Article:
Our heritage at risk - conservation areas of Chatteris, March and Whittlesey placed on risk register
- Credit: Archant
Conservation areas of Chatteris, March and Whittlesey have- for the first time - been placed on Historic England’s Heritage at Risk Register.
John Ette, heritage at risk principal advisor for Historic England in the East, said the three towns – plus part of Wisbech- had been identified “as very much sites which have got a declining trend in terms of their overall condition.”
“Tackling those issues, he said, poses quite a challenge and a challenge across the region, not just in Fenland”.
The Heritage at Risk Register 2015 reveals that in the East of England four of the 40 conservation areas at risk from neglect, decay or inappropriate change are in Fenland.
Councillor David Oliver, portfolio holder for community safety and heritage, told BBC Radio Cambridgeshire: “ I think if you look at March, Chatteris and Whittlesey, we do have general degradation in the street scene, high streets and that, particularly around the alterations to shops and signage.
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“So this is actually having a community impact on that particular area.
“We’re hoping that working with our conservation officers, working with those that are involved with those premises, that we can actually help them bring them back to former glory by offering some renaissance grants and things like that.”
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He added: “Part of Fenland’s economy is tourism.
“And obviously people want to see areas which look nice, rather than going down a street and seeing a lot of boarded up buildings and things like that, which we don’t have, but if we don’t get on top of it we could end up having.”
Fenland Council describes a conservation area as having “special architectural or historic interest, the character or appearance of which it is desirable to preserve or enhance.”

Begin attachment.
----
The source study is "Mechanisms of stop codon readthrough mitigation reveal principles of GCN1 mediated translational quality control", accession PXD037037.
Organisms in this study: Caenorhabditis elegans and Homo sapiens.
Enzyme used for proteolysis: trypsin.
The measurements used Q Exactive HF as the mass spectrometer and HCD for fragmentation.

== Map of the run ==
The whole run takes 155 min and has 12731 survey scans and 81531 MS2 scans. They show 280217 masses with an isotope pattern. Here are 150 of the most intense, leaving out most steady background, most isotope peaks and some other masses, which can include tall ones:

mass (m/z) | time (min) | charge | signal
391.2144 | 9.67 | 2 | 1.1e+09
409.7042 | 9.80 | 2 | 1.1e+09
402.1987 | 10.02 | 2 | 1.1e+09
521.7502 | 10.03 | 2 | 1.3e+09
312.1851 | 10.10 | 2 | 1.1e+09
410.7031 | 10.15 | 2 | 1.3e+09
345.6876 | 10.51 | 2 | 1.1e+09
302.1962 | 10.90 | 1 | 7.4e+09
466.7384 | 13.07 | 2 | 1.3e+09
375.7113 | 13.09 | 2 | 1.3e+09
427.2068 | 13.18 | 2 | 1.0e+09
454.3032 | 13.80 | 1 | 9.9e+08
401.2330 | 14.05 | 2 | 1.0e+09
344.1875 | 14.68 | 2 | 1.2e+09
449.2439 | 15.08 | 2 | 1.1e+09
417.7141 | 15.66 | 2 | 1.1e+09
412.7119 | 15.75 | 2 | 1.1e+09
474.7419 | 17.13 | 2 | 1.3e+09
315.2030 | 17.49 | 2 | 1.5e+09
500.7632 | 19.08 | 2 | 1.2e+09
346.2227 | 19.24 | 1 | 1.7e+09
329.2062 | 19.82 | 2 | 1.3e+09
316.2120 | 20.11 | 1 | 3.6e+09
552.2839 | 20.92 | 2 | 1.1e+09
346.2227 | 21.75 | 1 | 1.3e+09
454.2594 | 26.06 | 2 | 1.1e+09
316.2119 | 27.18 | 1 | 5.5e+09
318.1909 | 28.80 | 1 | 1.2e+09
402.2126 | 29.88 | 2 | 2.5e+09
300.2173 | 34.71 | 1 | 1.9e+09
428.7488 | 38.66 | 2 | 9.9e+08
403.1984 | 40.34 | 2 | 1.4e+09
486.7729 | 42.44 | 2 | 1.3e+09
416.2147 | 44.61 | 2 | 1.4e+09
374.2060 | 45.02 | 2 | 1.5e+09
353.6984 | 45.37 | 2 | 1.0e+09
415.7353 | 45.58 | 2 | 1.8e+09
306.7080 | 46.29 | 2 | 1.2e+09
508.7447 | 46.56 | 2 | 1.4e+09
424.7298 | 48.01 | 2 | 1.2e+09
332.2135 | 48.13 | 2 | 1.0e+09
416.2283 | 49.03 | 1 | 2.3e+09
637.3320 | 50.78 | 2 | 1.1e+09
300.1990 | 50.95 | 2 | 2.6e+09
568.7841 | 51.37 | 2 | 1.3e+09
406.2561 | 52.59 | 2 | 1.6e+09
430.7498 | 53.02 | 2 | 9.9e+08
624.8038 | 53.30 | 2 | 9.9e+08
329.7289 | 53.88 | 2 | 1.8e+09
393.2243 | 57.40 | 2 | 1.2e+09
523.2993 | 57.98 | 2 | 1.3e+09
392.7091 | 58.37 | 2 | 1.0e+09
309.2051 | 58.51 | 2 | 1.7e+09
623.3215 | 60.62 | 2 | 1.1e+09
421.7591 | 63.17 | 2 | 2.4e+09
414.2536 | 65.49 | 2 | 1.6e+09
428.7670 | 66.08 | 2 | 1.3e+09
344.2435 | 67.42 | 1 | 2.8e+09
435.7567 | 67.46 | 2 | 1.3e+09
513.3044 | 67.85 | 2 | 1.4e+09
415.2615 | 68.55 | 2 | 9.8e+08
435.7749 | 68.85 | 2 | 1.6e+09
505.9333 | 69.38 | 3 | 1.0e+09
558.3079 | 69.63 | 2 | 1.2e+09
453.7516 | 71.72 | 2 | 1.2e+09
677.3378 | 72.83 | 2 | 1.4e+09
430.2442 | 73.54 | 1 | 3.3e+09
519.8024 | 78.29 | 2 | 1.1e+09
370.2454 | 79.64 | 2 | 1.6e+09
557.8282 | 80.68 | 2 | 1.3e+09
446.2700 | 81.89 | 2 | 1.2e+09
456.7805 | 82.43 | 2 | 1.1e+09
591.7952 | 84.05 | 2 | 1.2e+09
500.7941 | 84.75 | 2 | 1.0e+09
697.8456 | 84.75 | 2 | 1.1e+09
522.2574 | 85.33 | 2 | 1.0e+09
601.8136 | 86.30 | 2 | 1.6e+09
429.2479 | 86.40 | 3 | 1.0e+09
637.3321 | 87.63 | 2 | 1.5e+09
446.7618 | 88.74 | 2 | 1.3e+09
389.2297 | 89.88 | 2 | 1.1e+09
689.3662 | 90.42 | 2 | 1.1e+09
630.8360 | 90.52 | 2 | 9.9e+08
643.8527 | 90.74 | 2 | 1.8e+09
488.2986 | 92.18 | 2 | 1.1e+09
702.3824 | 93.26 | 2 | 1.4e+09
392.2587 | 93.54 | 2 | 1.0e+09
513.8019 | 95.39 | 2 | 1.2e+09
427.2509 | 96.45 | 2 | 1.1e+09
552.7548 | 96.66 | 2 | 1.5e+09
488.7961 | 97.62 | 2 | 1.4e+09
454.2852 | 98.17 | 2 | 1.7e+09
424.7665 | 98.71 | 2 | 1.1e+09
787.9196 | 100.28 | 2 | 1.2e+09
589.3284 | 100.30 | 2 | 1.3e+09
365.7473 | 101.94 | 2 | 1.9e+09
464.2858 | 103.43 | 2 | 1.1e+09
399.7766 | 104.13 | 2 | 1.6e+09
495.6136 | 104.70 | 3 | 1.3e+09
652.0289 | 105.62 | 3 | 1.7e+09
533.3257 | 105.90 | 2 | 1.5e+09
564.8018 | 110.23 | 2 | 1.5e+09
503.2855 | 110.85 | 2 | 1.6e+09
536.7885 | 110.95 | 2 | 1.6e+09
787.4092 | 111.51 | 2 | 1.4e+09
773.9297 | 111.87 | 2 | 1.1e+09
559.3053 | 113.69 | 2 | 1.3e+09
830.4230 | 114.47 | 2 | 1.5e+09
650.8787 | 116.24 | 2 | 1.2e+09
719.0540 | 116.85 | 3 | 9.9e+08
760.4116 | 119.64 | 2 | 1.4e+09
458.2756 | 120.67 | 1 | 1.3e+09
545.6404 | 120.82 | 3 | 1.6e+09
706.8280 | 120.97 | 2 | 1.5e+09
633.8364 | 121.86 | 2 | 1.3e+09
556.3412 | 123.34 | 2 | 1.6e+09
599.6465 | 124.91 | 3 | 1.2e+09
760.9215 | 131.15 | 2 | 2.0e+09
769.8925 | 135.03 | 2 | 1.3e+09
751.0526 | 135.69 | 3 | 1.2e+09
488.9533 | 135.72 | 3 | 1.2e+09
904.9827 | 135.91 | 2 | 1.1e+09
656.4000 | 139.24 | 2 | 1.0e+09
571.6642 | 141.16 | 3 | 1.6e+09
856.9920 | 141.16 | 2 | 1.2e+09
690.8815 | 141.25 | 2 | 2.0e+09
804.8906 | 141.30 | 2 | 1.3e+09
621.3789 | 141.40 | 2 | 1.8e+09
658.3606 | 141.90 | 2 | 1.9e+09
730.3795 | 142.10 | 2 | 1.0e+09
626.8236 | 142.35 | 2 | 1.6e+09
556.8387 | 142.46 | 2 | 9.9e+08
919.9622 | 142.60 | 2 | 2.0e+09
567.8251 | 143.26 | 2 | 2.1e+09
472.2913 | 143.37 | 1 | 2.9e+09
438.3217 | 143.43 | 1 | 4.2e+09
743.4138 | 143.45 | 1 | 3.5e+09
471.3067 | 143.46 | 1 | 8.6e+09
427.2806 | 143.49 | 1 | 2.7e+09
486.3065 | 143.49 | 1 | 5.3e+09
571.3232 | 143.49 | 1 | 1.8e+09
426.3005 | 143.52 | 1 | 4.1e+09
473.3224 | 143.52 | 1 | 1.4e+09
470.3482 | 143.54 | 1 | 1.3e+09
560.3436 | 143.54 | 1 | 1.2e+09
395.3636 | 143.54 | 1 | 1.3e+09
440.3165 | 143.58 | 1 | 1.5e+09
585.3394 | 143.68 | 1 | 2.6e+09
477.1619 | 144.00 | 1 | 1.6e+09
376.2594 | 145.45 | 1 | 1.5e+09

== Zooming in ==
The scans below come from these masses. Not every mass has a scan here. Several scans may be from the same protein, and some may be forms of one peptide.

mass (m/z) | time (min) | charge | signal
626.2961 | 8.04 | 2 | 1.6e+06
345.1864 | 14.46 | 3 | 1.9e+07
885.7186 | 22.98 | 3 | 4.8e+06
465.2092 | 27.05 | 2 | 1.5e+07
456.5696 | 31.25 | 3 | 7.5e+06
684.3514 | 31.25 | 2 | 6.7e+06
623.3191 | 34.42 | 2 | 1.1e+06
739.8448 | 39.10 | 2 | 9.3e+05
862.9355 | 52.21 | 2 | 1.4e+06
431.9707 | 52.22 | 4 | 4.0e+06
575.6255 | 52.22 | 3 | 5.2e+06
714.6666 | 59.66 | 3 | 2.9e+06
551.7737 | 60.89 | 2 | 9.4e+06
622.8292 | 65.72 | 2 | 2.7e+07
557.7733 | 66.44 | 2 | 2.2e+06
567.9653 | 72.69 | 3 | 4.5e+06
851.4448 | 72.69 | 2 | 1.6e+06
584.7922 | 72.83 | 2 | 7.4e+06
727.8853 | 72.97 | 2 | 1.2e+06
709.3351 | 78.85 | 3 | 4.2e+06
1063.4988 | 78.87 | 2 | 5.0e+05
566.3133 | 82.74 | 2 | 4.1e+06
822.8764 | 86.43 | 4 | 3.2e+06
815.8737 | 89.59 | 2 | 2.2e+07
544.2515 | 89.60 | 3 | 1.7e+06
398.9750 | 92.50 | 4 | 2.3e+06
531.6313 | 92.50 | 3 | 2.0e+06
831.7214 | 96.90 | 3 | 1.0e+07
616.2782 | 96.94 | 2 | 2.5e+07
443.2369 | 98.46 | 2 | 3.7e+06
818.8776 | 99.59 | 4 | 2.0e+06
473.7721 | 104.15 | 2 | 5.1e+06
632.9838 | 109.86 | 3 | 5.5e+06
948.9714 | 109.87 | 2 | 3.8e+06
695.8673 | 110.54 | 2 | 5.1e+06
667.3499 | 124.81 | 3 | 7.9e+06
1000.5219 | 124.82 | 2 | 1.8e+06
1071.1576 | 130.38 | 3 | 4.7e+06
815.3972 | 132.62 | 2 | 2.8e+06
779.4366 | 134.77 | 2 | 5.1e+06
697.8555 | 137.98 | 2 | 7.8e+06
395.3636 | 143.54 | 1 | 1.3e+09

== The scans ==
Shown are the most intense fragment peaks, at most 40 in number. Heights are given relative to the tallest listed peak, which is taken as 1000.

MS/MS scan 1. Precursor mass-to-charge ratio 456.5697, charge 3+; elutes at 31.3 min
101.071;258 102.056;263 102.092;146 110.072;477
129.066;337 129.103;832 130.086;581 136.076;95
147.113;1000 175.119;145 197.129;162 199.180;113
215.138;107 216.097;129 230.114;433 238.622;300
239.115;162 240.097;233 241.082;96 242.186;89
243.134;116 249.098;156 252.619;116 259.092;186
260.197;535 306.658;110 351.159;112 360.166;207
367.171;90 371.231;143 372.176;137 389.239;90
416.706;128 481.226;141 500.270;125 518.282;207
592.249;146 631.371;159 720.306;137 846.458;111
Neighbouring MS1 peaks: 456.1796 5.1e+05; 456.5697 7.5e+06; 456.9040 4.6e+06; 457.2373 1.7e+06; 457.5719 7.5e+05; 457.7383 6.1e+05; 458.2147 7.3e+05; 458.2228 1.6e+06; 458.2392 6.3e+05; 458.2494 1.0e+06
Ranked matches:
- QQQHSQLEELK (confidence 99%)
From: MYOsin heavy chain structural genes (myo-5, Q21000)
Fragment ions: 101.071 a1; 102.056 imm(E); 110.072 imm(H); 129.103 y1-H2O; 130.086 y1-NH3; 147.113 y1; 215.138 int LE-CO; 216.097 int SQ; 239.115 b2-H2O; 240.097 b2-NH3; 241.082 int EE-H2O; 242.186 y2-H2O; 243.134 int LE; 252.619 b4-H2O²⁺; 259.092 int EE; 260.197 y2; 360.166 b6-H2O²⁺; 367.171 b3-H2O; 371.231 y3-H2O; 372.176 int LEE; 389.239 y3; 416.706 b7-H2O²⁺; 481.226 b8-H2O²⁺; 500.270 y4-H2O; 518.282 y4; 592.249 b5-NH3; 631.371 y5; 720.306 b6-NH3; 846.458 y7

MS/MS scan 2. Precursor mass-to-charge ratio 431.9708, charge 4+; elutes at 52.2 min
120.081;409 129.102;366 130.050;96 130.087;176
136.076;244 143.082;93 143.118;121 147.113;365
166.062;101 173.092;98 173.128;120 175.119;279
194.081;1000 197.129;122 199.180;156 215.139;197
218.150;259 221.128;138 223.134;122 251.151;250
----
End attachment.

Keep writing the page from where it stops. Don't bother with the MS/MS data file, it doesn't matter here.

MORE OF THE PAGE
A council spokesman agreed that issues with the conservation areas were “a longstanding problem that we know detracts from our efforts to attract more businesses and tourists to the district.
“The prime responsibility for looking after these buildings clearly rests with the owners themselves.
“However, we are also doing all we can to tackle it through our Streets Ahead project, including the Renaissance grants scheme, which has been running for four years.
“This year alone, we have given out more than £90,000 in grants for repairs and improvements to buildings and shop fronts.”
He said Historic England had helped to develop a £2 million bid to the Heritage Lottery Fund to improve Wisbech High Street.
“In Chatteris we have taken the initiative in commissioning work, including paying for a full survey of one of the worst affected buildings.
“Other work being undertaken by our conservation team includes drafting new guidance on shop signage and windows.”
Historic England says “looking after conservation areas is a responsibility shared by those of us who live, work or does business in them as well as those of us whose job it is to manage them or make decisions about their future”.
HISTORIC ENGLAND ASSESSMENT
Condition? Very bad
Trend? Very bad